News 20 Apr 17

Zagreb Award For Jasenovac Film Director Draws Protests

Zagreb city assembly has awarded the maker of a controversial documentary on the Ustasa-run concentration camp at Jasenovac - despite claims that it sets out to downplay the crimes committed there during World War II.

Sven Milekic
BIRN
Zagreb
Jakov Sedlar. Photo: Beta

Zagreb city assembly on Wednesday controversially gave the Award of the City of Zagreb – along with 4,000 euros – to the film director Jakov Sedlar whose film on the former concentration camp at Jasenovac has outraged Jewish, Serbian, left-wing and anti-Nazi groups as well as Israeli diplomats among others.

He was nominated earlier this month by the city's Committee for Public Recognition, headed by Mayor Milan Bandic.

One of the committee’s members, TV host Romano Bolkovic, said he was not present at the session when Sedlar was nominated, while two others, economist Josip Tica and PR expert Aleksandra Kolaric, voted against.

Other members, the president of the Zagreb branch of the ruling Croatian Democratic Union, HDZ, assembly chair Andrija Mikulic, as well as Mayor Bandic and four other members - Ana Stavljenic-Rukavina, Jelena Pavicic Vukicevic, Josip Petrac and Robert Balic – voted for.

The row over Sedlar concerns his documentary Jasenovac – The Truth, on the wartime camp at Jasenovac, run by the then ruling Fascist Ustasa movement, where it is believed that over 83,000 Serbs, Jews, Roma and anti-fascists were killed.

Accusing him of downplaying the Ustasa crimes in the camp, the Anti-Fascist League of Croatia reported him for “public incitement to violence and hatred” in July.

The League claimed that Sedlar had used his film to target the country’s ethnic and religious minorities, particularly Serbs.

The film also angered some Croatian Jews after it was screened in April 2016. The Israeli ambassador to Croatia, Zina Kalay Kleitman, wrote in an open letter that the film “attempts to revise historical facts and offends the feelings of people who have lost their loved ones in Jasenovac”.

Journalist Lovro Krnic proved that Sedlar had used a faked photo-montage of a 1945 front page of the Croatian newspaper Vjesnik in an attempt to show that the Communists, who had just seized power, had falsified the facts about Jasenovac.

Before the award ceremony, small rival groups of protesters gathered in front of the assembly on Wednesday, one protesting against his nomination and the other advocating the award.

“We believe Jakov Sedlar falsified the truth and does not deserve the prize,” Rada Boric, a rights activist and vice-president of the New Left party, said in the name of the first group.

On the other side, a member of an association of veterans of the independence war of the 1990s, Zorica Greguric, said that her group had come to give support to the “celebrated Croatian director”.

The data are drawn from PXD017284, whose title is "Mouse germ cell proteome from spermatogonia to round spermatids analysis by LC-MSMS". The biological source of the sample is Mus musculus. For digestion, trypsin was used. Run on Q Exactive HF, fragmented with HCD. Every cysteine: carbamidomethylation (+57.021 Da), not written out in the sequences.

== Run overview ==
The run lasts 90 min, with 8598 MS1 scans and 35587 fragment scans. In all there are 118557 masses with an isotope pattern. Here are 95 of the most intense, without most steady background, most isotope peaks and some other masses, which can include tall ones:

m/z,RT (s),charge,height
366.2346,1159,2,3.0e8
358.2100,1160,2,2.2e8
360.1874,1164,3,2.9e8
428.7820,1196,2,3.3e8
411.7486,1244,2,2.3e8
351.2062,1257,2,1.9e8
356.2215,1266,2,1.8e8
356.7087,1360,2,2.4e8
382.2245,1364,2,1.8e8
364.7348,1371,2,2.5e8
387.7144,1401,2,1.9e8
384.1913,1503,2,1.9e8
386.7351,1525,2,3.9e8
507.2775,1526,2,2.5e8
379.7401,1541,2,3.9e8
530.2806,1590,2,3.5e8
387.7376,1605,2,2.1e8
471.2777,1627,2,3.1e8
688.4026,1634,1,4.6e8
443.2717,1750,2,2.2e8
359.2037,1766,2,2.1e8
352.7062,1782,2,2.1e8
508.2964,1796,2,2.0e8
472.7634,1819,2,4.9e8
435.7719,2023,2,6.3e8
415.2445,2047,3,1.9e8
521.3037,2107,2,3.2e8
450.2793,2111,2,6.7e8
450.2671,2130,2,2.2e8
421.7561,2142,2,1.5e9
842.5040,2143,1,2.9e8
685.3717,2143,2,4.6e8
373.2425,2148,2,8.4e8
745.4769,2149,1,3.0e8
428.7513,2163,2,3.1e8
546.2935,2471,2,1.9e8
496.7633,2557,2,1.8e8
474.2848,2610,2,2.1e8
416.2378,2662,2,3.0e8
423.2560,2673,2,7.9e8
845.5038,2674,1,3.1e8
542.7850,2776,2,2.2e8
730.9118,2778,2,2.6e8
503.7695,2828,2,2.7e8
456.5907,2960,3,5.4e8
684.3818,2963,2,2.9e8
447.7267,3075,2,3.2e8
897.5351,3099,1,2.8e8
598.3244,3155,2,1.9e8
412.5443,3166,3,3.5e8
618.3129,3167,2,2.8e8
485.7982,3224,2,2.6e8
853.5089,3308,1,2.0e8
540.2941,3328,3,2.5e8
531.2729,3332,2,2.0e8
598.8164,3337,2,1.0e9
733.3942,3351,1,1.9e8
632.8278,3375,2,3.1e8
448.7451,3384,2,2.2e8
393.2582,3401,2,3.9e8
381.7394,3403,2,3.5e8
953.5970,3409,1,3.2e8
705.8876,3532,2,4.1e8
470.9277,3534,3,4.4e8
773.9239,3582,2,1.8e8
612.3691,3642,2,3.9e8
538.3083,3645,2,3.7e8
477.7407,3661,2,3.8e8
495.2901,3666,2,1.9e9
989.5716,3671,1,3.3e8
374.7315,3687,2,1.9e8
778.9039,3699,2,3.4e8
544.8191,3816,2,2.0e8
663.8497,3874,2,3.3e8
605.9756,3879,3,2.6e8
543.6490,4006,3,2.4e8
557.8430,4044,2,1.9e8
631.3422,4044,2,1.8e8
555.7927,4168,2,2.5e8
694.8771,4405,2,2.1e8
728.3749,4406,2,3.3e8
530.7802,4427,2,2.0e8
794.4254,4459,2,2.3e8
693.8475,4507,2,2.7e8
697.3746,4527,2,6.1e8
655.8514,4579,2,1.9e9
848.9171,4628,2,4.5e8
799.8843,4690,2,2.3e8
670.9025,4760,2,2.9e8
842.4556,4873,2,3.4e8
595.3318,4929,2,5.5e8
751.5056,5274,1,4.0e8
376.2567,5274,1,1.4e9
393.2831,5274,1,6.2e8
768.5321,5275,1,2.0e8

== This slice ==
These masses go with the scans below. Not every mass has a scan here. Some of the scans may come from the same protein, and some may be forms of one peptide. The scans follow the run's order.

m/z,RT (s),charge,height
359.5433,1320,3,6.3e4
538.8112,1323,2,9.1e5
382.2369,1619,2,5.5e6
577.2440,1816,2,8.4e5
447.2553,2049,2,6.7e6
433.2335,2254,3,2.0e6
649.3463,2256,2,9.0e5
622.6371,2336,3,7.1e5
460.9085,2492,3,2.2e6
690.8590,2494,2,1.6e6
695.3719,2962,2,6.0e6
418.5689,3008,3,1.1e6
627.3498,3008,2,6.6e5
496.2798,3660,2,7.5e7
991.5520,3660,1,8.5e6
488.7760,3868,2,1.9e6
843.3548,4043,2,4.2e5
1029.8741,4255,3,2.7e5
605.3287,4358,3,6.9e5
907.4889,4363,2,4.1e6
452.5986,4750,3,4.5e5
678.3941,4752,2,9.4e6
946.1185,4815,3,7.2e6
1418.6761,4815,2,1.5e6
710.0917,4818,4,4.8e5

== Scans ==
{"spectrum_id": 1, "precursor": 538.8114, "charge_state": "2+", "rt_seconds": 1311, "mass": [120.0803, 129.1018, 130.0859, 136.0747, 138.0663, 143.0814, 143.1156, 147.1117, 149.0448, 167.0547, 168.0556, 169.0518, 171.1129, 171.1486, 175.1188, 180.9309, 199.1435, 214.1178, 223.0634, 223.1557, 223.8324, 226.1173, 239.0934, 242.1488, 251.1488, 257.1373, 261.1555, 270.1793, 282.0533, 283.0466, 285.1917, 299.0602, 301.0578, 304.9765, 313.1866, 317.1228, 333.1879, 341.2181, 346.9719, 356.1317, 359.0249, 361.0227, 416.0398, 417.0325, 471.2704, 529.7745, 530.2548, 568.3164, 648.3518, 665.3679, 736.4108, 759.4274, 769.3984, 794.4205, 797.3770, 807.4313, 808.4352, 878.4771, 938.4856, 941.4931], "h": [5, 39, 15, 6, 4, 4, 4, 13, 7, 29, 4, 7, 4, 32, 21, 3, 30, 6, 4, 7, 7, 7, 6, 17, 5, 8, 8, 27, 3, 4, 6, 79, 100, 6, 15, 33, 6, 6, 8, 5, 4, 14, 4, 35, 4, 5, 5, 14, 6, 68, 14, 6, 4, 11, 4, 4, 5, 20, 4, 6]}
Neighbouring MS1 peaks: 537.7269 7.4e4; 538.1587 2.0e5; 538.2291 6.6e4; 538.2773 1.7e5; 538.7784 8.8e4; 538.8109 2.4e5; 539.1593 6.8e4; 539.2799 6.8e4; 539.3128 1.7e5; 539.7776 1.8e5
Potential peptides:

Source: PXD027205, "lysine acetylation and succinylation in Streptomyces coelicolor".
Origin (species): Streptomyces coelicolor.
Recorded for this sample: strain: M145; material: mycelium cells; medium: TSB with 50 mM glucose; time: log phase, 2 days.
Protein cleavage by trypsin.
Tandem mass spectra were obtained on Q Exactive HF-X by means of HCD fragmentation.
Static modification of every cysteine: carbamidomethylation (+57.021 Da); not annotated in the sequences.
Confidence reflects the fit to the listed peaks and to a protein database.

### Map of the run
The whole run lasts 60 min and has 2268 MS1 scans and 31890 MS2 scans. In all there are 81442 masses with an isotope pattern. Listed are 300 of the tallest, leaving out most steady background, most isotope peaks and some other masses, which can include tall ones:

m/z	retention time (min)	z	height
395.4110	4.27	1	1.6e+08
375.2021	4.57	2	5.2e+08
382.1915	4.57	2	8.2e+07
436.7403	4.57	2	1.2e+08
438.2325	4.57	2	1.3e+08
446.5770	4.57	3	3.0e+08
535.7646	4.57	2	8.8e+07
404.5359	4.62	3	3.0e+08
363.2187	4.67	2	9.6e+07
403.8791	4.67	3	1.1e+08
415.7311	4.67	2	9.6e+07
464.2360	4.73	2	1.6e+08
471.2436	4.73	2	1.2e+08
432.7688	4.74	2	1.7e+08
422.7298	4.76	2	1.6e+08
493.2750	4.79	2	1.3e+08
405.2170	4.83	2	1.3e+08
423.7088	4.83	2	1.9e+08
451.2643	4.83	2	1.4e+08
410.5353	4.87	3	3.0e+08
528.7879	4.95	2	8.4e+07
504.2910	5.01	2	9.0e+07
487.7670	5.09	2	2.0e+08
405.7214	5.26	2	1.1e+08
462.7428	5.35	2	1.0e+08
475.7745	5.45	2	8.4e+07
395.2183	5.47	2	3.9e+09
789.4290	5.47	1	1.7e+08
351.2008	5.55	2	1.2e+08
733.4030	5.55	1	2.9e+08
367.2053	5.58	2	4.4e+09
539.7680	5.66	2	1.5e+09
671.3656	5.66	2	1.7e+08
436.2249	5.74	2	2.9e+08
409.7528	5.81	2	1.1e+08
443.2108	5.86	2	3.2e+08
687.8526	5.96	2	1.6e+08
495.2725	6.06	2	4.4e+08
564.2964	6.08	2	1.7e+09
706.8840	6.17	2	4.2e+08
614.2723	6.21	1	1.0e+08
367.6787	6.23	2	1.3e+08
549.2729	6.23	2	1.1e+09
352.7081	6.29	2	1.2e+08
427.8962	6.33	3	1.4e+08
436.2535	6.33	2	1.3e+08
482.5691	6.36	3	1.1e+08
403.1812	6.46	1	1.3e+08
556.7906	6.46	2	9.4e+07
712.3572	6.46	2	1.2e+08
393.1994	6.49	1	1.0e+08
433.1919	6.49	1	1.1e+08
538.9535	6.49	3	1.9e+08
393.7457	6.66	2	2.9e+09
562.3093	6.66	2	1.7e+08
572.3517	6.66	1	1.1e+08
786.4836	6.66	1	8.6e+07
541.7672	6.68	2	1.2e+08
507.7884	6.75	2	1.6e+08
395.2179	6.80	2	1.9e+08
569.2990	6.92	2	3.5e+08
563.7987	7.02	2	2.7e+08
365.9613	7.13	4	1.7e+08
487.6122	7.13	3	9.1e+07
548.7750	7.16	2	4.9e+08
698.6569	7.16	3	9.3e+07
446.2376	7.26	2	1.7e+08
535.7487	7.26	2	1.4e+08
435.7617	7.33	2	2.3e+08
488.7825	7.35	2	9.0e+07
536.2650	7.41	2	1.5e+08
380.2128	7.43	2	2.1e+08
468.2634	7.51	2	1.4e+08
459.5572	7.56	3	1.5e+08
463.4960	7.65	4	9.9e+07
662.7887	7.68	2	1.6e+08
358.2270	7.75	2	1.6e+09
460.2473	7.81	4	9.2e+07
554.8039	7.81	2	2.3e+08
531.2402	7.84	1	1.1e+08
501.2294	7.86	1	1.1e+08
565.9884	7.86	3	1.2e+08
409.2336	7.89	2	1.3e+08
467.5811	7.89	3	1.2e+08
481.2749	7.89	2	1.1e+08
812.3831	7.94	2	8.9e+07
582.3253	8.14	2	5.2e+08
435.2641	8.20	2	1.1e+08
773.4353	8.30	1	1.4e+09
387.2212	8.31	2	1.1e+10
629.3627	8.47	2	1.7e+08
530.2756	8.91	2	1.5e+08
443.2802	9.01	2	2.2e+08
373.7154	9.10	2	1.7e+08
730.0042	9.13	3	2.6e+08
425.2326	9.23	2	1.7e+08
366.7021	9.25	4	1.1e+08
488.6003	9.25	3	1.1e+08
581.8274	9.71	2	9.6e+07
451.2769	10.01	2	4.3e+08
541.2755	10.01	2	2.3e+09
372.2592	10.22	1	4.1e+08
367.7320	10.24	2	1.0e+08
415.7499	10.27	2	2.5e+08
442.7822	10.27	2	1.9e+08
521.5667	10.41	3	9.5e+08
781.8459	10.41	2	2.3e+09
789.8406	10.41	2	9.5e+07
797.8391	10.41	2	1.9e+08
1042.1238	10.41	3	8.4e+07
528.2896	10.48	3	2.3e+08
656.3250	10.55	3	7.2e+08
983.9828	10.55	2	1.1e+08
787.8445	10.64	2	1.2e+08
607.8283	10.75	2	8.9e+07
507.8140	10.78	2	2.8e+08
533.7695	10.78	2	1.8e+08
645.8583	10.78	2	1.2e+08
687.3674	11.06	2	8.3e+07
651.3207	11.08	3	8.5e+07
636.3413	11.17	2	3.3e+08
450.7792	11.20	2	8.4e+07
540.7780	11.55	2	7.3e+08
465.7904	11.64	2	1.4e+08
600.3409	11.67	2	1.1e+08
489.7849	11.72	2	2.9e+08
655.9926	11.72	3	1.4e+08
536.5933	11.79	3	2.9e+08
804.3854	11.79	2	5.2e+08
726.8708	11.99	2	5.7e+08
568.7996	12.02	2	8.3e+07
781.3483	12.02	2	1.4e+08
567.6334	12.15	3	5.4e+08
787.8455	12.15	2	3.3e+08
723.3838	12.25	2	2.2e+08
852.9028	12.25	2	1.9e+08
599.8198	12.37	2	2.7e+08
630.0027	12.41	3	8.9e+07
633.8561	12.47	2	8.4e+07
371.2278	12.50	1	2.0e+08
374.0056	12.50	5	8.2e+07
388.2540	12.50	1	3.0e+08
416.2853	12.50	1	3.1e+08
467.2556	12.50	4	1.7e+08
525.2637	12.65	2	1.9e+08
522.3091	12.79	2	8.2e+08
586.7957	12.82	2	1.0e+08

“It took courage to deal with this topic and objectively show the situation, supporting it by displaying documents and facts,” she said.

Representatives of Croatian Jewish and Serbian communities, as well as the Anti-Fascist League, sent an open letter to the assembly on Tuesday, urging them not to present him with the award.

They said the film showed Jasenovac only as a labour camp and “downplayed and degraded the victims of Jasenovac, and denied the Holocaust and genocide committed by the Ustasa regime”.

The chief Nazi-hunter at the Simon Wiesenthal Centre, Efraim Zuroff, wrote to the city assembly on Tuesday, saying the film tried to “re-write the history of the Independent Croatian State [the Ustasa-led puppet state] and deny the horrific crimes committed in Jasenovac.

“Sedlar's attempts to reduce the number of innocent Serbs, Jews, Roma and Croatian anti-fascists who were killed by the Ustasa in Jasenovac are an insult to the victims and the reason for fierce criticism, not awards,” Zuroff wrote.

Sedlar wrote in his own open letter, sent on Tuesday, that he had not downplayed any crimes.

“Never, not in a single film of mine or public appearance, have I ever incited to hatred or tried to deny any crime; never in any thoughts did I say anything positive about fascism. Fascism, like communism, is an evil that only a sick man can support and promote,” he said.

He maintained that he wanted only to open up a discussion and to tackle what he called “Communist-led” accusations that had stigmatised the Croatian people, by exaggerating the death toll at the camp. He also claimed that Jasenovac continued to exist after 1945 as a Communist-led death camp, a claim that is generally disputed.

“In the future, fascists will emerge from the ranks of anti-fascists,” Sedlar concluded in his letter, claiming it was said by the British wartime Prime Minister Winston Churchill. However, the International Churchill Society, dedicated to preserving his legacy, has denied Churchill said these words.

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